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[Pages 5–7]

Foreword

by Moshe Bejski[1]

Translation taken from English section pp. 3–6
Edited by Fay and Julian Bussgang

...”And I will take you one of a city and two of a family”... Jeremiah (3:14)

But for our town, even this macabre saying did not materialize. When the Holocaust subsided and its surviving remnants had been traced throughout Europe, it was discovered that in a few families, a lone survivor remained. In most, no one had been left alive; the whole branch had simply been wiped out, leaving nobody.

It is doubtful whether after the Holocaust someone could harbor the notion of resuming life anew on the ruins of Jewish Działoszyce. If a few rescued “embers,” drawing upon the last of their strength returned, deluded into hoping that perhaps some of their dear ones might be still alive and that here was the natural meeting-place for a gathering of this sort, they met with the refusal of the anti-Semitic Polish population to accept the idea that such Jews intended staying longer – until they could recover. The Poles resolved that not a single one of these wretches would cross the gates of the town. With a pogrom, they finished off the work of the Germans. Those who were able to escape the axe or the gun fled in the thick of darkness, so long as body and soul held together. Broken, exhausted and ill, the few survivors dispersed in all directions, facing every evening the recurring problem of finding that night a stone upon which to lay their head.

And the town of Działoszyce remained without any Jews – this time forever!

One generation and more went by. Most of us who chanced to be saved from the hellish Nazi horror have concentrated here in the State of Israel where, within the framework of national resurrection, we built our homes, set up families, and begot children. Others among us dispersed to the four corners of the globe, wherever relatives and kinsmen abroad helped them to emigrate and strike new roots in a foreign land. And although but a few of us were left after the Nazi sword had decimated us, the biological processes did their part, and our fellow townsmen also went the way of all flesh. At the early commemoration ceremonies we hold here to bemoan our sacred dead, we call up the memory of those among us who in that same year passed away – and who, to our great sorrow, are many – and when this present generation will come to pass – this generation born, grown, brought up and who lived in the town of Działoszyce – then the memory of that sacred community may, Heaven forbid, vanish altogether, as did most of the Jewish population.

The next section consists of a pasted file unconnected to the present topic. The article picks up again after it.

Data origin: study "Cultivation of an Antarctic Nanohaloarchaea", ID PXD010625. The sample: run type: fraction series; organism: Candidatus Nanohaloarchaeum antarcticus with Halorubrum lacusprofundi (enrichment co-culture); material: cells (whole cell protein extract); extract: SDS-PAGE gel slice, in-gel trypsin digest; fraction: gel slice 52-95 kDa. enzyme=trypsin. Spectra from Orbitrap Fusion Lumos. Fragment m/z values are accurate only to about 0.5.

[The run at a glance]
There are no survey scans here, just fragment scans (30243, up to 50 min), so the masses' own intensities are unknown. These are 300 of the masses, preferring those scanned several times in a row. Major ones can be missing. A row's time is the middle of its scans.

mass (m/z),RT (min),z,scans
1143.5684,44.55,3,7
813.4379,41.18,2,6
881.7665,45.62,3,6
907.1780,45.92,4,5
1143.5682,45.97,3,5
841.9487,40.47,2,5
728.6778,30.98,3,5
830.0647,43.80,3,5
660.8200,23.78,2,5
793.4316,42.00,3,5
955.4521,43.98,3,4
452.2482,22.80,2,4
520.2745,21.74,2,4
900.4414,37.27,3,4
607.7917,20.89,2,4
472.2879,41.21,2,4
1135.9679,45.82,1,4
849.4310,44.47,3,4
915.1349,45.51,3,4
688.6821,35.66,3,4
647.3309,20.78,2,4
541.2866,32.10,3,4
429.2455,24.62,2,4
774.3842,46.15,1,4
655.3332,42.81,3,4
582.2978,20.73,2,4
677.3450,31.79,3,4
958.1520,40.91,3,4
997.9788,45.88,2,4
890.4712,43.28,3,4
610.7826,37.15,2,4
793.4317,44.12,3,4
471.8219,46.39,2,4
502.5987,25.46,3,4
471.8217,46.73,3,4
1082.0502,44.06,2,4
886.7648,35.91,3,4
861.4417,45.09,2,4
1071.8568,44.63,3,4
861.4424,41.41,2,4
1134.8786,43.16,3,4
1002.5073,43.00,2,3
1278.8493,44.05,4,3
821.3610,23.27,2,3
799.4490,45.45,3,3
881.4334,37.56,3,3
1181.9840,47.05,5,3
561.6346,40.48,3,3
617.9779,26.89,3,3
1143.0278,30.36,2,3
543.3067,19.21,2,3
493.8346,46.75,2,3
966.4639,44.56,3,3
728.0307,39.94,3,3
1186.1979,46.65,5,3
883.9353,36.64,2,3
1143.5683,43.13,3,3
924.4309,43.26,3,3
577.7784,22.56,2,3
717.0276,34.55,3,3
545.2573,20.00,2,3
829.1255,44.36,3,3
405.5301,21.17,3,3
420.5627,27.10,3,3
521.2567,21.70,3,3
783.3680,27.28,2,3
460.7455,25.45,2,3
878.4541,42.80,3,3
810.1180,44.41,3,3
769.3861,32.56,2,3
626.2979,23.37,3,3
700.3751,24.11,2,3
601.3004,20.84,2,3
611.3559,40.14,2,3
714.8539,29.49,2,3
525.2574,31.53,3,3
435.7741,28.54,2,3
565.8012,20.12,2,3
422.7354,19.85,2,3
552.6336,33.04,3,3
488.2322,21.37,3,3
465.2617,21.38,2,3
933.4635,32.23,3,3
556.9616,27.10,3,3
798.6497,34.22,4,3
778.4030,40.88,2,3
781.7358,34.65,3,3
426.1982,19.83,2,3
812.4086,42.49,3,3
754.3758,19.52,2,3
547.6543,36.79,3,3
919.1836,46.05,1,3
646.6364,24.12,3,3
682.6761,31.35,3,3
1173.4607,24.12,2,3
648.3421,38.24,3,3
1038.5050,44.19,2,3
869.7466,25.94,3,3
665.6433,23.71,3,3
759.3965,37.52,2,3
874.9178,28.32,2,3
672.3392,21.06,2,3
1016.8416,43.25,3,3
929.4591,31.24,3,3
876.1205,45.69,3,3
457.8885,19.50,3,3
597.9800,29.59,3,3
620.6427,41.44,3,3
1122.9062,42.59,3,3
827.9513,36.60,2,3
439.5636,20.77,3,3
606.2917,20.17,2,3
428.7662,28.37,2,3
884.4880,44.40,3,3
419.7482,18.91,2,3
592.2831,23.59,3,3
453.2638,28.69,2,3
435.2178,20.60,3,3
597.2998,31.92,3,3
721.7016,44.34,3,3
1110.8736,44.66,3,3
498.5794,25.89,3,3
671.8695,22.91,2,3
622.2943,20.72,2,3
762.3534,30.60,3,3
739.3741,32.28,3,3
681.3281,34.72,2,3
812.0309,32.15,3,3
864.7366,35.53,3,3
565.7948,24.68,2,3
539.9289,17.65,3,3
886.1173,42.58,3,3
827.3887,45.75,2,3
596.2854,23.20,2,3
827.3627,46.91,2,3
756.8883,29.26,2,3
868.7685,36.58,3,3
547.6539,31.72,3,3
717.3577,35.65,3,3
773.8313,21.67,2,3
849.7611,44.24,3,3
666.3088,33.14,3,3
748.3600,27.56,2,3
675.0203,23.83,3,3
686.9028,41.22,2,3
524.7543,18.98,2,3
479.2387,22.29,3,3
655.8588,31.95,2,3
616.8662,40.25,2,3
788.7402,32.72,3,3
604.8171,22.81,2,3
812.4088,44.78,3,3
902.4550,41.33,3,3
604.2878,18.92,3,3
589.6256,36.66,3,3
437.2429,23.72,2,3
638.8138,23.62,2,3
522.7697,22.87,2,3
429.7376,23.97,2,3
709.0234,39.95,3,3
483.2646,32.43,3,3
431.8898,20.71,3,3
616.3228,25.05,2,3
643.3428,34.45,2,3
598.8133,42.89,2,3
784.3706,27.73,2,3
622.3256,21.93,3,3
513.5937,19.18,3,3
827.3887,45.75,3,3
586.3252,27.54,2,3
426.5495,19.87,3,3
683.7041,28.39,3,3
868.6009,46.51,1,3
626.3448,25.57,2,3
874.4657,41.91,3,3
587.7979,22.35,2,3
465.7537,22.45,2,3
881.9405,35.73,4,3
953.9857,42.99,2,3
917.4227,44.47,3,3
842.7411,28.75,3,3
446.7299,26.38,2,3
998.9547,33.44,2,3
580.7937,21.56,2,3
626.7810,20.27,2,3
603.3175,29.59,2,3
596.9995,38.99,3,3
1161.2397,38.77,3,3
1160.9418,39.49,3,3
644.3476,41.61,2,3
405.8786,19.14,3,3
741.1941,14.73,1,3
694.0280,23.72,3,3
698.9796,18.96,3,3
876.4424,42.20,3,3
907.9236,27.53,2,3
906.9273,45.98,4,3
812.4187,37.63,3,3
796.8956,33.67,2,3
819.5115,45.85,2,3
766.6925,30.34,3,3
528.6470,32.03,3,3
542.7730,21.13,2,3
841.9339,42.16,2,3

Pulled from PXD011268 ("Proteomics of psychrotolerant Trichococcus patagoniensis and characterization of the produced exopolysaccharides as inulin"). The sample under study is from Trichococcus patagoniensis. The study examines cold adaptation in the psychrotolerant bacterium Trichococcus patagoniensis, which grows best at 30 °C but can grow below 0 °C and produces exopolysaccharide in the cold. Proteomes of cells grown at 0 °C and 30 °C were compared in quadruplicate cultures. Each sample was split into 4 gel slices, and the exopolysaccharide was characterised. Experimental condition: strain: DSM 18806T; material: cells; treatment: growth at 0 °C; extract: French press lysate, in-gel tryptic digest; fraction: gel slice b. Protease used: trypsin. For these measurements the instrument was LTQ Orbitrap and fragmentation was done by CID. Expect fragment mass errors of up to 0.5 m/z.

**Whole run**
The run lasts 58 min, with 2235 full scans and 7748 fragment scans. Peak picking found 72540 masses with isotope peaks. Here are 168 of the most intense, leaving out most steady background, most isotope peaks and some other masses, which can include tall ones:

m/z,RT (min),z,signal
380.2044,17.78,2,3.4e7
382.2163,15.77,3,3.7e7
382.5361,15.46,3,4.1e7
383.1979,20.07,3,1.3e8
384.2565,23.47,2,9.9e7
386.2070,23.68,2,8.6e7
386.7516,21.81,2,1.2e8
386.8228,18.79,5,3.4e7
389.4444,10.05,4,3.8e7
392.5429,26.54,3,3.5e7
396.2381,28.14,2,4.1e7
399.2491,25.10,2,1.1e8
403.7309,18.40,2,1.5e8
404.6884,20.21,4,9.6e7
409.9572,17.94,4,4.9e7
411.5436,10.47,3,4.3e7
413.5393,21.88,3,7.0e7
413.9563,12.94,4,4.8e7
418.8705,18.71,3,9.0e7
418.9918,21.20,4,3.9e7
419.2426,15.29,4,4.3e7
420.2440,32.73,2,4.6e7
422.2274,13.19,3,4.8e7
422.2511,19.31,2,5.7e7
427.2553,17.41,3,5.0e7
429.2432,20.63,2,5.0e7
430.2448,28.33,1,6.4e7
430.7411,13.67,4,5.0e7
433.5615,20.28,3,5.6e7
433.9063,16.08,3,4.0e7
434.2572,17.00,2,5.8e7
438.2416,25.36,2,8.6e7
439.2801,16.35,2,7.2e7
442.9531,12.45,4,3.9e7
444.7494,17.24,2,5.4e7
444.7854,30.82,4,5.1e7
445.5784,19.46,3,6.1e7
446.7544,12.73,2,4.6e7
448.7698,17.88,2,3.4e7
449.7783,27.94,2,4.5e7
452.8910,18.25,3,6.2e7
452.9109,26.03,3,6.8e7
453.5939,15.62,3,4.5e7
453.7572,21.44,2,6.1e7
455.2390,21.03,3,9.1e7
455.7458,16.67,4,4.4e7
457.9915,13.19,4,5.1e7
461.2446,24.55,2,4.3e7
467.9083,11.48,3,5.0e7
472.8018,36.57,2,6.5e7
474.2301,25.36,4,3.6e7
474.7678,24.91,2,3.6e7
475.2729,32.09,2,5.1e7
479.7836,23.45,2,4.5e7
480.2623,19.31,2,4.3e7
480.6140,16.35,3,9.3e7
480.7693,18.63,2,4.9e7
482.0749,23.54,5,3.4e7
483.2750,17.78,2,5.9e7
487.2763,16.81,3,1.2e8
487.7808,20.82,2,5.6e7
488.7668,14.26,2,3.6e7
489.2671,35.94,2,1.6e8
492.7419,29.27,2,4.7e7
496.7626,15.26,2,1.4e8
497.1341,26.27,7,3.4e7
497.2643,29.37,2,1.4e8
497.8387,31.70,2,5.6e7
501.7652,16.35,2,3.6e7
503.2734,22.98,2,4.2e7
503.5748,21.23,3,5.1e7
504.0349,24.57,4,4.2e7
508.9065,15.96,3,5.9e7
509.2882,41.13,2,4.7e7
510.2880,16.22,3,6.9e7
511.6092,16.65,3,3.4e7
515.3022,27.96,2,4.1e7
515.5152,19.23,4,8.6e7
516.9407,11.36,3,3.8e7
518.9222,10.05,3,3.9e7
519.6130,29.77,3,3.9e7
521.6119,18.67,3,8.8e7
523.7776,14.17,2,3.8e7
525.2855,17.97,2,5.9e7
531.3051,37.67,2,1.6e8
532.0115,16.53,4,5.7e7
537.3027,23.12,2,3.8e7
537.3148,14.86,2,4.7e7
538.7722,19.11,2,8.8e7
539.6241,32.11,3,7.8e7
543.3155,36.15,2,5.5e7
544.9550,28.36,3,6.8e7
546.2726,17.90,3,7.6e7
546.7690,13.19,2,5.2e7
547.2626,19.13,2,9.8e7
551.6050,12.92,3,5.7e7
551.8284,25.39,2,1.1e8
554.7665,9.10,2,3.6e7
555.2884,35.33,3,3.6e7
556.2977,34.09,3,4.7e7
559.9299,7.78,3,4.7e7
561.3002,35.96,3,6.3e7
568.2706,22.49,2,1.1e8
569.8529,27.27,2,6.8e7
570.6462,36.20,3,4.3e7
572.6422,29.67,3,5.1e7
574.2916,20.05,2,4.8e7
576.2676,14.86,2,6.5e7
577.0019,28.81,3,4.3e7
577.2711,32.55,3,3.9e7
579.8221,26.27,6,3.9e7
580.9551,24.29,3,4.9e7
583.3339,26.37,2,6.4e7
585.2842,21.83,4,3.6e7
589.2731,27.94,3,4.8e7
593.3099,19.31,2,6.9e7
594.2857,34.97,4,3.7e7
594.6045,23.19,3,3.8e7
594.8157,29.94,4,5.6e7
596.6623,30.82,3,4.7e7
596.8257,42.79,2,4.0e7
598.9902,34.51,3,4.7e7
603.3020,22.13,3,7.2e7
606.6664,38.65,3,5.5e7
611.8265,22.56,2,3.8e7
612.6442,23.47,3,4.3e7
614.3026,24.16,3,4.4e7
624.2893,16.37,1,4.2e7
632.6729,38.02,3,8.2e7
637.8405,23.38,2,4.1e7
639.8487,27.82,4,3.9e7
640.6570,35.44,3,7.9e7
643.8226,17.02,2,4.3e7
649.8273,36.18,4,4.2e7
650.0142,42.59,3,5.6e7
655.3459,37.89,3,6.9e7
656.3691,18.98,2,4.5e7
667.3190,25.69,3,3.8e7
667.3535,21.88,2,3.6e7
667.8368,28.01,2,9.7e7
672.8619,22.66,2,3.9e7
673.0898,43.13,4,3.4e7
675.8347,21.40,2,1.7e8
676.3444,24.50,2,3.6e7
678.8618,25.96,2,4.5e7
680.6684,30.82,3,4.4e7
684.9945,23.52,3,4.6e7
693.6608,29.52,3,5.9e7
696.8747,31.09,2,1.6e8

Our children were born in this country. With their mothers' milk, they did not suck the tradition of the small Jewish town in the Diaspora. Not only are they unable to enunciate the name of their fathers' native town, but, moreover, they tend to reject the customs, the traditions that nurtured their parents. Under ordinary circumstances, this is the natural phenomenon of the clashing respective cultures of fathers and sons – which, in view of the changes that affected the people of Israel in its homeland, are here all the more so. It is the same with our fellow townsmens' children who were educated in alien countries, where assimilation draws the young generation further apart from the traditions of its parents.